It is not always necessary for code to be free-threaded. There are many cases where code must run on the main thread because it calls into other code that itself has thread-affinity or is not thread-safe. Important places to be free-threaded include:

  1. Code that runs in the MEF activation code paths (e.g. importing constructors, OnImportsSatisfied callbacks, and any code called therefrom).
  2. Code that may run on a background thread, especially when run within an async context.
  3. Static field initializers and static constructors.

In Visual Studio, thread-affinitized code typically requires the main thread (a.k.a. the UI thread). Code that has main thread affinity may appear to work when called from background threads for a few reasons, including:

  1. The code can sometimes run without requiring the main thread. For example, it only requires the main thread the first time it runs, and subsequent calls are effectively free-threaded.
  2. The code may switch itself to the main thread if its caller didn’t call it on that thread. This approach only works if the main thread is available to service such a request to switch from a background thread.

The foregoing conditions can make it difficult to test whether your code is truly free-threaded. Knowing your code is free-threaded is important before executing it off the main thread, particularly when that code executes synchronously, since otherwise it can deadlock or contribute to threadpool starvation.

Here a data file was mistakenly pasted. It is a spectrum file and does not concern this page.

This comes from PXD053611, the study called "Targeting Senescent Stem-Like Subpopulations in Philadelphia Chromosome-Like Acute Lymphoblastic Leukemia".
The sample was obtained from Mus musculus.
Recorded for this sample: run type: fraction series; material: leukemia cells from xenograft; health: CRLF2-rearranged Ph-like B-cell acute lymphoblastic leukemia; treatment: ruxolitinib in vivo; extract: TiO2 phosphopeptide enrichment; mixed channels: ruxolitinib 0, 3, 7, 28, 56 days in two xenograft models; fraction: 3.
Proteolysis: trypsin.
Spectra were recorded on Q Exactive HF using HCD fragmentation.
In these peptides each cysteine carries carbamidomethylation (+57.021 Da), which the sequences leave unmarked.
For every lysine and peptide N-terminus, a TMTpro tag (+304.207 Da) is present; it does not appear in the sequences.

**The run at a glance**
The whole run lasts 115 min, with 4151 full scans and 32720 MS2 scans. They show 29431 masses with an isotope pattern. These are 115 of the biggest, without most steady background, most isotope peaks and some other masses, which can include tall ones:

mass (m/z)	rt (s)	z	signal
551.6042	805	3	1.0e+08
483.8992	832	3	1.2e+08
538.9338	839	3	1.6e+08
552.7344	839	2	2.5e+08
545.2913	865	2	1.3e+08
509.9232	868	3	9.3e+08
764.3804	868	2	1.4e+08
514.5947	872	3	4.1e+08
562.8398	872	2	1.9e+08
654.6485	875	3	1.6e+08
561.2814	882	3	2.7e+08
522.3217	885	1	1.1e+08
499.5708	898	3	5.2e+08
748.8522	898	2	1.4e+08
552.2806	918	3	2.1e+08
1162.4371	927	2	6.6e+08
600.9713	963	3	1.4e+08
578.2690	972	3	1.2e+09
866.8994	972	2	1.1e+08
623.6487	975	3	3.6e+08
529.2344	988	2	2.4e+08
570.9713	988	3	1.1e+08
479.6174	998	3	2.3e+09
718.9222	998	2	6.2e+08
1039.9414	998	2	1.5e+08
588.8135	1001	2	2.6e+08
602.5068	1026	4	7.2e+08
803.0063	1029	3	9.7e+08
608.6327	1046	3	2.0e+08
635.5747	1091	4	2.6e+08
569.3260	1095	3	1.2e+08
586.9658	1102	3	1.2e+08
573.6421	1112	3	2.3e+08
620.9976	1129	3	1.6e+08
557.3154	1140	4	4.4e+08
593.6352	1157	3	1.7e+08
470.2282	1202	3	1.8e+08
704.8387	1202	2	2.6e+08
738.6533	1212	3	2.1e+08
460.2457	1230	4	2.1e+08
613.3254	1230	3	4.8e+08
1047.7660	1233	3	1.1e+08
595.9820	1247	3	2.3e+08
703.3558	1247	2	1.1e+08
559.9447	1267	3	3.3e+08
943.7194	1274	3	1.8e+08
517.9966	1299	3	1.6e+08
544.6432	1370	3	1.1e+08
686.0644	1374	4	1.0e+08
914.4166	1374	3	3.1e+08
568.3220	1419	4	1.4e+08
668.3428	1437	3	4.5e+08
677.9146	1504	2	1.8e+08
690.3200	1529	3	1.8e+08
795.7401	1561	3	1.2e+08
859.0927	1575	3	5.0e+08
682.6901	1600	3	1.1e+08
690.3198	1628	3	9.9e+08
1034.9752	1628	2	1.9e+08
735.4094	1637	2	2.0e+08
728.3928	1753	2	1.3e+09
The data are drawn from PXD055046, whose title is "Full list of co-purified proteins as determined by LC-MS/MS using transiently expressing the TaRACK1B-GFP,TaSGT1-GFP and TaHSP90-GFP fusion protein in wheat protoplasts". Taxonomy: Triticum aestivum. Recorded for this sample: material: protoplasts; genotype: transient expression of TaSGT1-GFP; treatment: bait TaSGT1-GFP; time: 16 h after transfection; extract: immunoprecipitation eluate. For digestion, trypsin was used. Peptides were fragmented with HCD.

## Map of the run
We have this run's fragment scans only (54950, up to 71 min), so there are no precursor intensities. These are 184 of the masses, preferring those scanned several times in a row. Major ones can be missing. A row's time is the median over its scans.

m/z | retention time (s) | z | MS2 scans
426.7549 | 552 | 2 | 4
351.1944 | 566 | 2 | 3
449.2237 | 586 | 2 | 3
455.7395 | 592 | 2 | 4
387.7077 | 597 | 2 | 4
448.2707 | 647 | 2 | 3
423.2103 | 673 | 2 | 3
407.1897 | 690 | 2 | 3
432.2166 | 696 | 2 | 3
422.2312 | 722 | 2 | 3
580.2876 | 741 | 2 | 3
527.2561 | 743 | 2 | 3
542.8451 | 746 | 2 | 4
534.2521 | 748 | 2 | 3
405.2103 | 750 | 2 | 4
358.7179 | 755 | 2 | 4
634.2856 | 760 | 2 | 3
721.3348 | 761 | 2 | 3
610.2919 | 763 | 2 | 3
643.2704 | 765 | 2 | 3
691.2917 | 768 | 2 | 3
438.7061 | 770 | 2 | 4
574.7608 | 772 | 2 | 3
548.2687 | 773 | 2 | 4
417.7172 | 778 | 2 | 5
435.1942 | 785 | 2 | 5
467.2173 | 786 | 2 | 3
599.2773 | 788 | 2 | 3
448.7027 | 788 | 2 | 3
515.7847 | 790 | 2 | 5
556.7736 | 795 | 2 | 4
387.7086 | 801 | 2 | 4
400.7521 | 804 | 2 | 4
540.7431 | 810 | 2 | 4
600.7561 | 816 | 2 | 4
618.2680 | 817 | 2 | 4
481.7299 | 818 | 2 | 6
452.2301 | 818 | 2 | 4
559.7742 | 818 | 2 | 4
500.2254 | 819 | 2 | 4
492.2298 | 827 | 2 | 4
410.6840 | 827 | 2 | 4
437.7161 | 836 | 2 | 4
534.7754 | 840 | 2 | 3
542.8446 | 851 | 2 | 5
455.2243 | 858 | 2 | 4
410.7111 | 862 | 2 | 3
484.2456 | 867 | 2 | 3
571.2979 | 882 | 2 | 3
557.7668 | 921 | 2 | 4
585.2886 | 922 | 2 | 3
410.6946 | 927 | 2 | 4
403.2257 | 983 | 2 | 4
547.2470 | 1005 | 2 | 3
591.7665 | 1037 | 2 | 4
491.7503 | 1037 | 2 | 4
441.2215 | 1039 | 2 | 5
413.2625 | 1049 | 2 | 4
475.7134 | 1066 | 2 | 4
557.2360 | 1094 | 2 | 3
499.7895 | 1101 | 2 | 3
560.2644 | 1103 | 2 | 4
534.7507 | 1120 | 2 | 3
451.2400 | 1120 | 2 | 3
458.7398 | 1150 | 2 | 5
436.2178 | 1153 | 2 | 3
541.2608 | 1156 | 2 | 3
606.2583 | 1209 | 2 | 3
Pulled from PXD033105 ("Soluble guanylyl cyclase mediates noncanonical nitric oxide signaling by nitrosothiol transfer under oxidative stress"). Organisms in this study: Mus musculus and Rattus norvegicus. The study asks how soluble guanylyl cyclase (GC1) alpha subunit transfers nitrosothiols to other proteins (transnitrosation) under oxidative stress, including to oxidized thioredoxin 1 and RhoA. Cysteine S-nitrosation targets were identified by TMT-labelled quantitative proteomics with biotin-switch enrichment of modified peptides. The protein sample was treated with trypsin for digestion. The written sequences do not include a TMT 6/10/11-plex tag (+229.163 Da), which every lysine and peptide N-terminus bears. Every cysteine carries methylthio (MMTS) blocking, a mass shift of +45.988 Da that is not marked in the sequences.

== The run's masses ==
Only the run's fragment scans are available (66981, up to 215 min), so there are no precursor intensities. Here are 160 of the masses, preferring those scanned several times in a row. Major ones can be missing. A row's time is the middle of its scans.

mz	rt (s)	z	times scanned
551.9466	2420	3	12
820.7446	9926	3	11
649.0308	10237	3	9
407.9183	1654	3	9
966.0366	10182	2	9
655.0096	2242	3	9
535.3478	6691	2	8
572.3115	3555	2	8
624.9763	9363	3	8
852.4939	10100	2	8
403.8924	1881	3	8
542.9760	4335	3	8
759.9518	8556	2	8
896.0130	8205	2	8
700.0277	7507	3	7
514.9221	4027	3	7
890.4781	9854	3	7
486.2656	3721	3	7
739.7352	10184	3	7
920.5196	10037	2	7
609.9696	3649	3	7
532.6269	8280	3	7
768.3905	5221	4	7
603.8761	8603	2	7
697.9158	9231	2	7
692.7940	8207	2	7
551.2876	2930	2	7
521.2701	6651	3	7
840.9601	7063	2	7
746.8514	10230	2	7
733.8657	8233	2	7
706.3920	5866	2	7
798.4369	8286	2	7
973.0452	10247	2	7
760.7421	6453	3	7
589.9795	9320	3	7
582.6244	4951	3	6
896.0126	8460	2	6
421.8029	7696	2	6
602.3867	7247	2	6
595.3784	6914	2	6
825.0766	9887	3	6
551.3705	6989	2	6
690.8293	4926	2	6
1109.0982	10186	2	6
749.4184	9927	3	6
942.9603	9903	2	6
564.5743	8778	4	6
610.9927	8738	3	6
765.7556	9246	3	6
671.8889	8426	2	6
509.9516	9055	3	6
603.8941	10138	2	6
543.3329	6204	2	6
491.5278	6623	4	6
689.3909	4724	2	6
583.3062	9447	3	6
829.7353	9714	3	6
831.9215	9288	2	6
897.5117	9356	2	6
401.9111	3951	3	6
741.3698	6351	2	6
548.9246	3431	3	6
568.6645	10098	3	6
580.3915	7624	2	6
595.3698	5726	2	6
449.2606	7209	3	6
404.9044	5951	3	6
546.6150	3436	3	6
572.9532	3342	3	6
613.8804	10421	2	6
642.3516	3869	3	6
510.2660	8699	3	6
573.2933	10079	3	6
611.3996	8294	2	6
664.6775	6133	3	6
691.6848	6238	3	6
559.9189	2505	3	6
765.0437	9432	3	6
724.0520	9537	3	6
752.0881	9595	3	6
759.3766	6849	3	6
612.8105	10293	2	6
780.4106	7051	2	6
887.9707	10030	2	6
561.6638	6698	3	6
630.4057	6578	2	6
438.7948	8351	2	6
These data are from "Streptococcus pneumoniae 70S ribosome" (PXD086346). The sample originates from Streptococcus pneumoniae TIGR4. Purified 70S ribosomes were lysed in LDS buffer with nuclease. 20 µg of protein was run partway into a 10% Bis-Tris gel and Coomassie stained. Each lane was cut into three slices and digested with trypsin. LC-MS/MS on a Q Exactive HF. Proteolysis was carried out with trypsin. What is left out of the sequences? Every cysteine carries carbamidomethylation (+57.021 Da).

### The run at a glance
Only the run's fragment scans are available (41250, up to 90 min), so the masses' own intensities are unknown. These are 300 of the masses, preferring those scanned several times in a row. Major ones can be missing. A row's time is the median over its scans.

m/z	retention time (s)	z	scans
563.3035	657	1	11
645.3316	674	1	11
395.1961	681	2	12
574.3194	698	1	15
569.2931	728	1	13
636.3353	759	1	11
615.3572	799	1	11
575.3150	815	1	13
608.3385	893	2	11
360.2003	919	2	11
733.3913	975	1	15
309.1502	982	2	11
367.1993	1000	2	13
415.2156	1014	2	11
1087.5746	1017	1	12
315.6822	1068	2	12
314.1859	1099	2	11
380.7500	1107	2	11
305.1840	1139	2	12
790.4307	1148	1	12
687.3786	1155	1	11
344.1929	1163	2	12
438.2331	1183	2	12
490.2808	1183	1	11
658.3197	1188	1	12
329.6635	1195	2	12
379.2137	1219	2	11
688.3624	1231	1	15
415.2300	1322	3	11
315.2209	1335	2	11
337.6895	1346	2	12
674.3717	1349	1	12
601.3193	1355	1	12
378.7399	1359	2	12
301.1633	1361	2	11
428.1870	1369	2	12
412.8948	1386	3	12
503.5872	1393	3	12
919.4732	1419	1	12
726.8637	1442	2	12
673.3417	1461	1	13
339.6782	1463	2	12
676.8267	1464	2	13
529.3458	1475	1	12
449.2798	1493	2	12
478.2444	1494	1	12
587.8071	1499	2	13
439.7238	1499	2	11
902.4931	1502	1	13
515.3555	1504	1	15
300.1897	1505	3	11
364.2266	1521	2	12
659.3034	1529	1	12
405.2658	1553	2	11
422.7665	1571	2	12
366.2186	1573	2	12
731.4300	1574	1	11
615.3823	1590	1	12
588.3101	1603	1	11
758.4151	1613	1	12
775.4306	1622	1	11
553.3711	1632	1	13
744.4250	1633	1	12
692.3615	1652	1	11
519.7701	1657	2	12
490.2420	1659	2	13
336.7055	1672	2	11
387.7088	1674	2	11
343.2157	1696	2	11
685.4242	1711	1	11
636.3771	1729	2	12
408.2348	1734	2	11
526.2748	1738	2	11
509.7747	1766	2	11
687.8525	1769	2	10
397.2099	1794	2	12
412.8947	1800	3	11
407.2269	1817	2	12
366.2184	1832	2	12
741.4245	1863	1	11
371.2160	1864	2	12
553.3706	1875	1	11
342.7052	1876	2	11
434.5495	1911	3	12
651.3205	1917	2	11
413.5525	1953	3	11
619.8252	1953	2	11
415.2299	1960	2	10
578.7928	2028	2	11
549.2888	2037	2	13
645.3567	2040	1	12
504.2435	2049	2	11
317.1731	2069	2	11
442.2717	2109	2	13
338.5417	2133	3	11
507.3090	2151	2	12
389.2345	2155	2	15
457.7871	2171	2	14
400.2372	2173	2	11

To test whether your code executes without any requirement on the main thread, you can run that code in VS within such a construct as this:

ThreadHelper.ThrowIfNotOnUIThread(); // this test only catches issues when it blocks the UI thread.
jtf.Run(async delegate
   using (jtf.Context.SuppressRelevance())
      await Task.Run(delegate
         var c = ActivateComponent();

This would effectively ensure that the main thread will not respond to any request from your test method, thus forcing a deadlock if one was lurking and could occur in otherwise non-deterministic conditions.

Try to execute such test code as early in the VS process as possible. This will help you catch any issues with code you may call that is thread affinitized the first time it is executed.

Note that being free-threaded is not the same thing as being thread-safe, which is an independent metric. Code can be free-threaded, thread-safe, both, or neither.

How do I effectively verify that my code is fully thread-safe?

Code is thread-safe if your code does not malfunction when called from more than one thread at a time.

It is not always necessary for code to be thread-safe. In fact many classes in the Base Class Library of .NET itself is not thread-safe. Writing thread-safe code involves mitigating data corruption, deadlocks, and higher level goals such as avoiding lock contention and threadpool starvation. Validating that code is thread-safe requires exhaustive reviews and testing, and thread-safety bugs can still slip through. Whether thread-safety should be a goal should typically be determined at the class level and clearly documented. Changing from thread-safe to non-thread-safe should be considered a breaking change. A class should be made thread-safe if being called from multiple threads at once is a supported scenario.